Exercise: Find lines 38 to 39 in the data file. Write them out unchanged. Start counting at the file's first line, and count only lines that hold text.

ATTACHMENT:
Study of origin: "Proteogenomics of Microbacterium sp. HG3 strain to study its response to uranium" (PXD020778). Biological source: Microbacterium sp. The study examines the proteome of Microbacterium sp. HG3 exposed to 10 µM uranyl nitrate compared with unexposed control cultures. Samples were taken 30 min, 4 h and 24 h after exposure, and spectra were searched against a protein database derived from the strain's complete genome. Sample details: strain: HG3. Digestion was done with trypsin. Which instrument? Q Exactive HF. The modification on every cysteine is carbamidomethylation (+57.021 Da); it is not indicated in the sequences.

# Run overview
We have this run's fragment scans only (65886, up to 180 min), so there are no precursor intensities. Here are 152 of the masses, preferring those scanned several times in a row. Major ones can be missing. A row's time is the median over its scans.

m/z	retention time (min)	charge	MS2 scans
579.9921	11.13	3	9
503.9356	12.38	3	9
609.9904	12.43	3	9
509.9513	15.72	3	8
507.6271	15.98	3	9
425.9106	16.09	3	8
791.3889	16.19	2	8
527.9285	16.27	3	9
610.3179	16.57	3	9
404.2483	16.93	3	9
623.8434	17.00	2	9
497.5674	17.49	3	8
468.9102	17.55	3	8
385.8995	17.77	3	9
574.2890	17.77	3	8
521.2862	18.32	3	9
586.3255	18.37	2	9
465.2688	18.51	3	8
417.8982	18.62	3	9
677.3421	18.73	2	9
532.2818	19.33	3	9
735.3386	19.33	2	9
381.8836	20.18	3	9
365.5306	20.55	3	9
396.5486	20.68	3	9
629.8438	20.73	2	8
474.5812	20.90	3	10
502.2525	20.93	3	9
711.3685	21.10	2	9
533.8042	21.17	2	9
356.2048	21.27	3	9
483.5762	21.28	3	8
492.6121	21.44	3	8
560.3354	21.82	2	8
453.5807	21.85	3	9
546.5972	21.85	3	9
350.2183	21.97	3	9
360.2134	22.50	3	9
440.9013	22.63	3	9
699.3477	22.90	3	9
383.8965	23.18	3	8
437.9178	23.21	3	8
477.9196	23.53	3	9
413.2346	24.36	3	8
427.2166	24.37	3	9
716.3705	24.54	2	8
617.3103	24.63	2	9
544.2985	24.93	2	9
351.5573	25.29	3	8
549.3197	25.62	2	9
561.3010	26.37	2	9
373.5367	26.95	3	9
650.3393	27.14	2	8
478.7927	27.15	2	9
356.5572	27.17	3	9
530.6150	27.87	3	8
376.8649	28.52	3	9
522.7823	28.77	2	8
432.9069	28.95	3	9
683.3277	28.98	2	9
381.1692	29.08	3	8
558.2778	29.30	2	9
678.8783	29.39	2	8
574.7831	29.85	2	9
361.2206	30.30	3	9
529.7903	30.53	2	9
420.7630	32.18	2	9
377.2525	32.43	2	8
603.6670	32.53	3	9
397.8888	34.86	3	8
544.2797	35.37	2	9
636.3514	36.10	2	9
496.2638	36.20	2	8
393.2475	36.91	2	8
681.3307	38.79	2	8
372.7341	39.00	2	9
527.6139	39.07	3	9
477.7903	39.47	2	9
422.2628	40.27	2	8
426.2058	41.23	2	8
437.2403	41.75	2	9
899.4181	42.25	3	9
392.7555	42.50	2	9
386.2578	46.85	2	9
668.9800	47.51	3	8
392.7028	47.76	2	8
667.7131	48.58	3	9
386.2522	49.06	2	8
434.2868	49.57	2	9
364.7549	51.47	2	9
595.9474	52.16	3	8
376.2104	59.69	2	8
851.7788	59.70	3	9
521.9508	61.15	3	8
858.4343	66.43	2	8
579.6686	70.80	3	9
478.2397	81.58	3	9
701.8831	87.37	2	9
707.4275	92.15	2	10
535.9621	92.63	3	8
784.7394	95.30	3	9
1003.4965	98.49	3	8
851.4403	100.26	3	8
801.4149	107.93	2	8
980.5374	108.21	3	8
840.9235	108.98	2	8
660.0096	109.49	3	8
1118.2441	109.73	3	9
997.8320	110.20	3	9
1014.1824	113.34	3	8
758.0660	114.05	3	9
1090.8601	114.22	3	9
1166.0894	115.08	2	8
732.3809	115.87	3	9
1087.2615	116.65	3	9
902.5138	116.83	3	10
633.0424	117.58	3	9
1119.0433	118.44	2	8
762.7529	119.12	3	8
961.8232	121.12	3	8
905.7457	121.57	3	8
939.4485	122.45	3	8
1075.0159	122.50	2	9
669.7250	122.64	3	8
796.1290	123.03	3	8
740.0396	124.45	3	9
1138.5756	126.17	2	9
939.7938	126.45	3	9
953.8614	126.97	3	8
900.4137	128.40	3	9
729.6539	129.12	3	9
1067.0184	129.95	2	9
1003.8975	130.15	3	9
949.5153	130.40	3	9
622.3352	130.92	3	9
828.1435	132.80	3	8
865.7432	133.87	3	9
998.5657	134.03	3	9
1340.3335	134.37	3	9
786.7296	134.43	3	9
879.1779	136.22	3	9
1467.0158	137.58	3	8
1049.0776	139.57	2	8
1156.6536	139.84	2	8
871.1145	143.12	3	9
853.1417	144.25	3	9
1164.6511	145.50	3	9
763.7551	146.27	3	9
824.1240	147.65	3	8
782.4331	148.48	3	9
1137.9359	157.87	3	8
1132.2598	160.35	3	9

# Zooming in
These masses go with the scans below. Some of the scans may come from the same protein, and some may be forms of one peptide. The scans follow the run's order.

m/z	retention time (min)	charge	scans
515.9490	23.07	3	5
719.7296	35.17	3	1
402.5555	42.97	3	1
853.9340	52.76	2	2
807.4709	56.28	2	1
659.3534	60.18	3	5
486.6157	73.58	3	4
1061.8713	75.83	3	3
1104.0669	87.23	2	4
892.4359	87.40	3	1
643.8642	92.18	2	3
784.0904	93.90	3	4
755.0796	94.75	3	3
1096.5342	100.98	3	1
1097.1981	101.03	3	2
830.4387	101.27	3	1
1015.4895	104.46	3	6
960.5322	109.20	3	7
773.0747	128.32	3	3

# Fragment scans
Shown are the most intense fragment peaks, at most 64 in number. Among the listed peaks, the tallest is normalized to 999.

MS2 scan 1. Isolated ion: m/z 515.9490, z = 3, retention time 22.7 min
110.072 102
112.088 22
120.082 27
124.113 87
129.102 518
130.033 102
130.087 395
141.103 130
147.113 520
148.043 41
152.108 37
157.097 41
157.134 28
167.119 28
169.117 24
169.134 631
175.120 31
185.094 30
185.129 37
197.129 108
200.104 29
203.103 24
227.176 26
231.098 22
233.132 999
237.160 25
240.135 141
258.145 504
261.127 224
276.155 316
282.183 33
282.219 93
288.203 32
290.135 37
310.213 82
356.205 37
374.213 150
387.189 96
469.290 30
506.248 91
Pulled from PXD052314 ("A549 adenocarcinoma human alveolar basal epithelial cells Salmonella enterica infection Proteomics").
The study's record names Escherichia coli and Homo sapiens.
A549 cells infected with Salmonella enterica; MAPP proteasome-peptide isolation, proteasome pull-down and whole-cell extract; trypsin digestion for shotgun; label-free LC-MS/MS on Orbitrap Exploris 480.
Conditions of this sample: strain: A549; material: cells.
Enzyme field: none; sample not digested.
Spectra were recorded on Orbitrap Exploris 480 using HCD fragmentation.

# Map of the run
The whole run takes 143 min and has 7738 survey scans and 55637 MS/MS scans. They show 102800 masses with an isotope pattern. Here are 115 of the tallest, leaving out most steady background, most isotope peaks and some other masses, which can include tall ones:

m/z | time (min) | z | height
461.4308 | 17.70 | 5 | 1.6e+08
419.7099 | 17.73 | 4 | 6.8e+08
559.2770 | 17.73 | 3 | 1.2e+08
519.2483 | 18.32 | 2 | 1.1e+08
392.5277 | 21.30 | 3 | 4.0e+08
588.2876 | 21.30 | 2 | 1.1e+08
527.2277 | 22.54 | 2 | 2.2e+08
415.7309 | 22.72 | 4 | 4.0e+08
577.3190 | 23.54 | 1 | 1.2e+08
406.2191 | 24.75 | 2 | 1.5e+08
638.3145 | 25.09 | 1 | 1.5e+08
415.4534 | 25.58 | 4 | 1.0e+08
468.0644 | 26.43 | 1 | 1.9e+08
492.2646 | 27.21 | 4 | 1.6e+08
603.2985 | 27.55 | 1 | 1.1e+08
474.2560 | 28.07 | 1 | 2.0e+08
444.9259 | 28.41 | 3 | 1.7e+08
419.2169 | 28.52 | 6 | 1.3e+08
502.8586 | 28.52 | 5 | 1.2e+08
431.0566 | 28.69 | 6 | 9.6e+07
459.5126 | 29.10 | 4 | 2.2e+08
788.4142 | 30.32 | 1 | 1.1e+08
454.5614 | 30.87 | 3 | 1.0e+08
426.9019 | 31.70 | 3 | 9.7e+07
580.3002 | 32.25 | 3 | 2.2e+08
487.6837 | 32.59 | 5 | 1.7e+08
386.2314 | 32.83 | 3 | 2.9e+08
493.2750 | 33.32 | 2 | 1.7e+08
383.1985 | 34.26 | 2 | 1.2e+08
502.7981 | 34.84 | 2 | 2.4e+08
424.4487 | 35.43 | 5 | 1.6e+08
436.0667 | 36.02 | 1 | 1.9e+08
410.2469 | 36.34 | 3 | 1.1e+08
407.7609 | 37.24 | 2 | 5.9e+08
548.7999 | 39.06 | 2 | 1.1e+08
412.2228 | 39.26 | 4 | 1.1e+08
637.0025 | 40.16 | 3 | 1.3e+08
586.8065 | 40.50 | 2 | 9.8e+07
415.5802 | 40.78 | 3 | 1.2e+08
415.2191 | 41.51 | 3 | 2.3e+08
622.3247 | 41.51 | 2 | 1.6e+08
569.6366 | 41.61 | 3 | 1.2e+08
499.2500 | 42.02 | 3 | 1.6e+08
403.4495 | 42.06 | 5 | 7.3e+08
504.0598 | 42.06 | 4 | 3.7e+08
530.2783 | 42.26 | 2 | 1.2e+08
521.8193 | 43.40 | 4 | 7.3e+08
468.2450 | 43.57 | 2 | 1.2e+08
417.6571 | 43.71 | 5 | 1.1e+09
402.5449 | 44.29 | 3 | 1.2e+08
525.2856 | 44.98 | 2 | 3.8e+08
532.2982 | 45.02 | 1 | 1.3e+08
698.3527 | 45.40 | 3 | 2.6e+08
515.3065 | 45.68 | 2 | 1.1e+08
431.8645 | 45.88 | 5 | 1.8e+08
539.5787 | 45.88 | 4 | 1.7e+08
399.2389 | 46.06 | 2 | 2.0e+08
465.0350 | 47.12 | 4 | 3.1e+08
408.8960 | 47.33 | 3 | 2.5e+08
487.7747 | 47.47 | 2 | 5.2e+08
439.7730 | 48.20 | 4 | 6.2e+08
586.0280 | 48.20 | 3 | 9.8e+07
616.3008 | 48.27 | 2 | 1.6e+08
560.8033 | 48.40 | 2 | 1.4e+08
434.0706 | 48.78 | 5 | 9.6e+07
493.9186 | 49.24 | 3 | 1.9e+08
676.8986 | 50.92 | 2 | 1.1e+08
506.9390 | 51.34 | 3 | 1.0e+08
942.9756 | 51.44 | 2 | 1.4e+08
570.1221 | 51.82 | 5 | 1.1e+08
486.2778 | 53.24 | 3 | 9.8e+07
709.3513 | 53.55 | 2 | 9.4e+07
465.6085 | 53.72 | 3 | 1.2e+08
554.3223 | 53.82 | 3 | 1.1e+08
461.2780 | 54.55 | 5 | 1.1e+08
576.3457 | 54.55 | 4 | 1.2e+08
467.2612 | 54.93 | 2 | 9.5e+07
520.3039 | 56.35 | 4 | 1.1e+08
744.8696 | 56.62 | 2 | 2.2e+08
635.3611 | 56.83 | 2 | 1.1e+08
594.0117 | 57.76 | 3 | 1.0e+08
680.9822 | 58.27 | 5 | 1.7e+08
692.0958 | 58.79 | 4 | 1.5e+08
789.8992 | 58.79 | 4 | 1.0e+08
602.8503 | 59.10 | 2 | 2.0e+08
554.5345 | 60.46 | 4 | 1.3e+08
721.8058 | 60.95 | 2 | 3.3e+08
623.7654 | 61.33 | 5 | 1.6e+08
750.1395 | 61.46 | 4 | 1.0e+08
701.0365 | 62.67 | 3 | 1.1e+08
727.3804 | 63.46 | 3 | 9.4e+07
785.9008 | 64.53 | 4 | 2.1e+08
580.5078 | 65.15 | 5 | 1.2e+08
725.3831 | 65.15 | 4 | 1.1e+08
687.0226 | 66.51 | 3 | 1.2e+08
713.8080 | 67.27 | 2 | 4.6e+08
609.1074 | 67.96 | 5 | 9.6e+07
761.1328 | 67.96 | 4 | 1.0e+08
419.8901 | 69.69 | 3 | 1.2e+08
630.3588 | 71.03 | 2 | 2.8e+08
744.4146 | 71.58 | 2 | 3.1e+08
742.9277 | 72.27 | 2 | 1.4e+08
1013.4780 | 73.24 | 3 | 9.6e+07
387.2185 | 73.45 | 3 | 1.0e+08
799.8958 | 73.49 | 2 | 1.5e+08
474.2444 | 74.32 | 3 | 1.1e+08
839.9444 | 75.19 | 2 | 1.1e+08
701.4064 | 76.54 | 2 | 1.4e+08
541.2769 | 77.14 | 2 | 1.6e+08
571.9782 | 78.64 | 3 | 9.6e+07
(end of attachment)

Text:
560.3354	21.82	2	8
453.5807	21.85	3	9